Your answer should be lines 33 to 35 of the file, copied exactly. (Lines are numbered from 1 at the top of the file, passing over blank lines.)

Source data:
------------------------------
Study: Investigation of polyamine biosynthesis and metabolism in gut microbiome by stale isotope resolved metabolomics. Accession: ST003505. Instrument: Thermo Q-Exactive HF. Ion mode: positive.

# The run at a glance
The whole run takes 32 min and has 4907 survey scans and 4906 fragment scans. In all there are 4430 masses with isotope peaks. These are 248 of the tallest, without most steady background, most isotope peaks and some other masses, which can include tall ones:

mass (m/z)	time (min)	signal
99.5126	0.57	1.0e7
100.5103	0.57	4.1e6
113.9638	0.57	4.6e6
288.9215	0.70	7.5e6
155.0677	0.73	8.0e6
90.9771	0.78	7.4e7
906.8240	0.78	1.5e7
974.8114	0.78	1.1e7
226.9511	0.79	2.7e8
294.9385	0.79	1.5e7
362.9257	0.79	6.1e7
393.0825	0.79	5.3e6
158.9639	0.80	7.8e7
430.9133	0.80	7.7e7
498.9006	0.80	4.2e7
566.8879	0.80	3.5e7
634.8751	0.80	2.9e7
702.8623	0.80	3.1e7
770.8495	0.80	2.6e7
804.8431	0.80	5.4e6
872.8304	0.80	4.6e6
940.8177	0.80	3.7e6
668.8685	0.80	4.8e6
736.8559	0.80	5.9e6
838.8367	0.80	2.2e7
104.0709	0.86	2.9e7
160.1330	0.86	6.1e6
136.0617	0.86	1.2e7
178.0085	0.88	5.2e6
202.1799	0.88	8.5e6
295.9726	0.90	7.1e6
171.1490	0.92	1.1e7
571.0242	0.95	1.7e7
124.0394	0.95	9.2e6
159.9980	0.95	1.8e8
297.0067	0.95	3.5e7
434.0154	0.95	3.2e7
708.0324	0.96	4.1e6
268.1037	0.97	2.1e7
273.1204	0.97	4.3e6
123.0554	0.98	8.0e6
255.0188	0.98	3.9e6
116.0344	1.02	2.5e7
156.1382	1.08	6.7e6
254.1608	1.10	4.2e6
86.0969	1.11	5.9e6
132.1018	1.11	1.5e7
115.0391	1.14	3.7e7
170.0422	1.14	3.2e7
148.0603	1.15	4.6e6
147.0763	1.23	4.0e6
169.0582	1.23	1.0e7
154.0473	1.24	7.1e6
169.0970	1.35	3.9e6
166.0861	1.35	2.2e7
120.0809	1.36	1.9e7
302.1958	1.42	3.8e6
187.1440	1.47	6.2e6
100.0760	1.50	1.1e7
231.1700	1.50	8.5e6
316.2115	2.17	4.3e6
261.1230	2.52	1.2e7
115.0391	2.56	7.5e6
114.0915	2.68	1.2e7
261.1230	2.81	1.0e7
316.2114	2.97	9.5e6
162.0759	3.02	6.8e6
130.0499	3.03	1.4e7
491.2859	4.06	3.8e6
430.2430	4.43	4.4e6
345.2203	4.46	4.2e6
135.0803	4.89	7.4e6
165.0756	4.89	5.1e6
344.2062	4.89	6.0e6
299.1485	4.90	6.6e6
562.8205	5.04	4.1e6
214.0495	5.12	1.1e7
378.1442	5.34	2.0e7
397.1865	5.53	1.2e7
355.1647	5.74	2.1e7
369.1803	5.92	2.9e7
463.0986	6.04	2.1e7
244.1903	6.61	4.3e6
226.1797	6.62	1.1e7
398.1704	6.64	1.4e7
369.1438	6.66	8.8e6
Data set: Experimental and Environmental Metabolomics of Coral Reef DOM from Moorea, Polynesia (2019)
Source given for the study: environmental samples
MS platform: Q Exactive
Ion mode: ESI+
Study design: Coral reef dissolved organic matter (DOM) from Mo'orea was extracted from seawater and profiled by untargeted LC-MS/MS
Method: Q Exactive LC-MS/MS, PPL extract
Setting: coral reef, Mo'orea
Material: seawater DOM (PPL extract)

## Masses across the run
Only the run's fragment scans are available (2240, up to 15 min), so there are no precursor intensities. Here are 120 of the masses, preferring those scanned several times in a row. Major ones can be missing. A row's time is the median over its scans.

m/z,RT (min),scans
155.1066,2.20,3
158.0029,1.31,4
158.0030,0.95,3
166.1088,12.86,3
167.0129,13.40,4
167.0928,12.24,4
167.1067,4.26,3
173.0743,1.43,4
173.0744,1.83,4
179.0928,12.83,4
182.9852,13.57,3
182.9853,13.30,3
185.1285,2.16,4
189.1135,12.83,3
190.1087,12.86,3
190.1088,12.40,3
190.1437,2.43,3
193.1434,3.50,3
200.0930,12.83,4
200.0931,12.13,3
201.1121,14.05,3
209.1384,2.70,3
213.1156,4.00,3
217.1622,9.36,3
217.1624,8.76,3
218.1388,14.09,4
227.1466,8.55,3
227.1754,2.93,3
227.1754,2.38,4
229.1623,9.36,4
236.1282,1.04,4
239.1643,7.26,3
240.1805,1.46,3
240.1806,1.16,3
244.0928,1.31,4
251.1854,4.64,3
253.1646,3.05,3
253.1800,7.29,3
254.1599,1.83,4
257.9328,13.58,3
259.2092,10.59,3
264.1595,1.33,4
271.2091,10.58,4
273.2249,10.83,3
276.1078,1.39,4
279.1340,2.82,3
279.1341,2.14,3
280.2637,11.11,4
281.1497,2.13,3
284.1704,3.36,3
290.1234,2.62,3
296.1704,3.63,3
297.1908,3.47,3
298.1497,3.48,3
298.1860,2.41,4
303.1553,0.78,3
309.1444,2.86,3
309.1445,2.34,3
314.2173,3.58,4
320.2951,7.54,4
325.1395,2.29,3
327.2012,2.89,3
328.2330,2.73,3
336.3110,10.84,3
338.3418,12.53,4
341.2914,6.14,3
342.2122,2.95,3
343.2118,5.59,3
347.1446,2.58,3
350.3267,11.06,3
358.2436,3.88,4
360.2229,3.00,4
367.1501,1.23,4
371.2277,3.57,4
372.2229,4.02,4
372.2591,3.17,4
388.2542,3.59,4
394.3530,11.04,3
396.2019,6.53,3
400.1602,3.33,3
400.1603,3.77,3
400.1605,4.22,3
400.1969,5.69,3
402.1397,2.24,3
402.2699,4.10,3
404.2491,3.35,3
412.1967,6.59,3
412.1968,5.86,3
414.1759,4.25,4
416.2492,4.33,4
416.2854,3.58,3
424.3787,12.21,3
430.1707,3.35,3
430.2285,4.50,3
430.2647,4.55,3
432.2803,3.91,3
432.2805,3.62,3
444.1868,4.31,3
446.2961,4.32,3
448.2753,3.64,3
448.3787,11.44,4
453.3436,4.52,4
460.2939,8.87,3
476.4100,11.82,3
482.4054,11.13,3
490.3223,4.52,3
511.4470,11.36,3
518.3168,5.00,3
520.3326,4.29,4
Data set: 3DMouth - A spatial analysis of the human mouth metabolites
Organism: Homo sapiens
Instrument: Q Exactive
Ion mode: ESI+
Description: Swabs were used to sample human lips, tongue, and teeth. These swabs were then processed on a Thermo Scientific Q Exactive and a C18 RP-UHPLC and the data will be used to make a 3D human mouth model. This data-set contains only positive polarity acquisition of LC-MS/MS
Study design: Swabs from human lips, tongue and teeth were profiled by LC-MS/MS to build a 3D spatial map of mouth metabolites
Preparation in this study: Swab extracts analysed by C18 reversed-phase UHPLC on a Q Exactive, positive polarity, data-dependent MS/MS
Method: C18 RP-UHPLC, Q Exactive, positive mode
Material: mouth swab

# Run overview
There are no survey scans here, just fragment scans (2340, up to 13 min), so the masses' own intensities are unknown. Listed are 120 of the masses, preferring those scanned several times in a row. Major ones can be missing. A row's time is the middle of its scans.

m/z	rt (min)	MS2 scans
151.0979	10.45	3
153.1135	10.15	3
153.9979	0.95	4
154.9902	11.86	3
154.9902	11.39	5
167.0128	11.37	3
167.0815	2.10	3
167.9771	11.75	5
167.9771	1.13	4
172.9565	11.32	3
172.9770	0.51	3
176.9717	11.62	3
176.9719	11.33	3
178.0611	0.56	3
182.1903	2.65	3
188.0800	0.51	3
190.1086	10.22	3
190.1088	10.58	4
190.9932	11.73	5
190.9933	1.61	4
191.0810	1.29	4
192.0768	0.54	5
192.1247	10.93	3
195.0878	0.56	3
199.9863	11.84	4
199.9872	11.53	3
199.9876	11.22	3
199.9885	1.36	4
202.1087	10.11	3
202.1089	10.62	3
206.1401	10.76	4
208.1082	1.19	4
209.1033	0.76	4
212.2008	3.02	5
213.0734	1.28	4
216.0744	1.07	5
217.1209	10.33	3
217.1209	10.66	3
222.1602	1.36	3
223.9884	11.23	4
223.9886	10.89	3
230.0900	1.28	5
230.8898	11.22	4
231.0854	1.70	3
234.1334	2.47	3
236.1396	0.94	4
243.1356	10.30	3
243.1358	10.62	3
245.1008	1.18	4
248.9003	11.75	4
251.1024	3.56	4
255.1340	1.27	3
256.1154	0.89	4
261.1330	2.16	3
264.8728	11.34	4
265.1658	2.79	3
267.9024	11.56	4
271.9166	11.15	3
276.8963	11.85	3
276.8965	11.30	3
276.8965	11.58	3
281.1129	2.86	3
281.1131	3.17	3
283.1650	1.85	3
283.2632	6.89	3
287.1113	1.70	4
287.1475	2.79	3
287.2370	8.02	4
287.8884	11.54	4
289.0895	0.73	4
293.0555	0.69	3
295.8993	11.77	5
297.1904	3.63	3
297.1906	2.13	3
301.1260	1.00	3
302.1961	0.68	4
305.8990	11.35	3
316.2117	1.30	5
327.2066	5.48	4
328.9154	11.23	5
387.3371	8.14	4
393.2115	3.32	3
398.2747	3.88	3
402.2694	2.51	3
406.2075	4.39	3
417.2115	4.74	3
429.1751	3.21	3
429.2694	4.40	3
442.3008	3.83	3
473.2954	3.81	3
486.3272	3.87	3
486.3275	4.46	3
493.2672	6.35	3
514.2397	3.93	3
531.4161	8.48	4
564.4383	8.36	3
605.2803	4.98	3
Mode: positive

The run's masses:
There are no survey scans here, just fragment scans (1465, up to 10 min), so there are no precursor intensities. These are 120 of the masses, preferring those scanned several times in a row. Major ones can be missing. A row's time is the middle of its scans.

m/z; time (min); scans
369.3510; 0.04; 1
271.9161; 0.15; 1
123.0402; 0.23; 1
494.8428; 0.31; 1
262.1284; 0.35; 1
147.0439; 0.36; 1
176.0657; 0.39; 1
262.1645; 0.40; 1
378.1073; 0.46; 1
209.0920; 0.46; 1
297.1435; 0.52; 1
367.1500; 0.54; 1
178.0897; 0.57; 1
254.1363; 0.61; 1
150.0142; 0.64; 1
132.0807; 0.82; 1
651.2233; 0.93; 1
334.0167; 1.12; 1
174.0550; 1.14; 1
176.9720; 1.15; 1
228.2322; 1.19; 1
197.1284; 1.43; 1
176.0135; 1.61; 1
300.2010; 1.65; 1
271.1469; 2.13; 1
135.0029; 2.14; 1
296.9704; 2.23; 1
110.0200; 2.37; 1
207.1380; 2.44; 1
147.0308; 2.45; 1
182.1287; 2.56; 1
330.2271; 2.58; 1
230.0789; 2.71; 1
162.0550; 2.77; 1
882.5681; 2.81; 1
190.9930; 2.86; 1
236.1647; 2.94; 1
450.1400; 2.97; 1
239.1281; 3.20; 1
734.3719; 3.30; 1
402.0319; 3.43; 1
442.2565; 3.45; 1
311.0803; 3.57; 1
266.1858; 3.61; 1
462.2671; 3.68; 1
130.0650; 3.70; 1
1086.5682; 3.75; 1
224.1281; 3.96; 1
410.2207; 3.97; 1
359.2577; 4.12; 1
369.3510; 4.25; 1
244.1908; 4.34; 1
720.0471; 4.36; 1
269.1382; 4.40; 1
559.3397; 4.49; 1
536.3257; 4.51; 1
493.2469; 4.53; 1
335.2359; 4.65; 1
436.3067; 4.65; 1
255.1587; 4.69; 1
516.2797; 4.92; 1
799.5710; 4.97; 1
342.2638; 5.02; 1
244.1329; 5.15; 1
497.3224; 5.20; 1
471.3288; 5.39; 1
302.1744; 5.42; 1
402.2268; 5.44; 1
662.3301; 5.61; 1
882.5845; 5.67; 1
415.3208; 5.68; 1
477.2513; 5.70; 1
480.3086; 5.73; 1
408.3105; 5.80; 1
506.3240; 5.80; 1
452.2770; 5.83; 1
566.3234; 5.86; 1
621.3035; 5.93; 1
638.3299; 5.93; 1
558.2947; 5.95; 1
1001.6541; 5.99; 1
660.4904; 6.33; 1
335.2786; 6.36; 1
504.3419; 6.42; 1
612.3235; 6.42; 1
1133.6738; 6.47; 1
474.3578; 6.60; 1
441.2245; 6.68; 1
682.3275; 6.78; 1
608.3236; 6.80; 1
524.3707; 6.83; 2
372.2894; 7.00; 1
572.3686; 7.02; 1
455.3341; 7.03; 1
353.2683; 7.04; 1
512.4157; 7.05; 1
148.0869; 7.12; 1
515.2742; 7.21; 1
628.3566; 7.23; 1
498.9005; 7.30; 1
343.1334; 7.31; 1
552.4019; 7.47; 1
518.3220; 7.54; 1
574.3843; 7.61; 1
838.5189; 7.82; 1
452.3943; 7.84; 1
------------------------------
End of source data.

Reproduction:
178.0085	0.88	5.2e6
202.1799	0.88	8.5e6
295.9726	0.90	7.1e6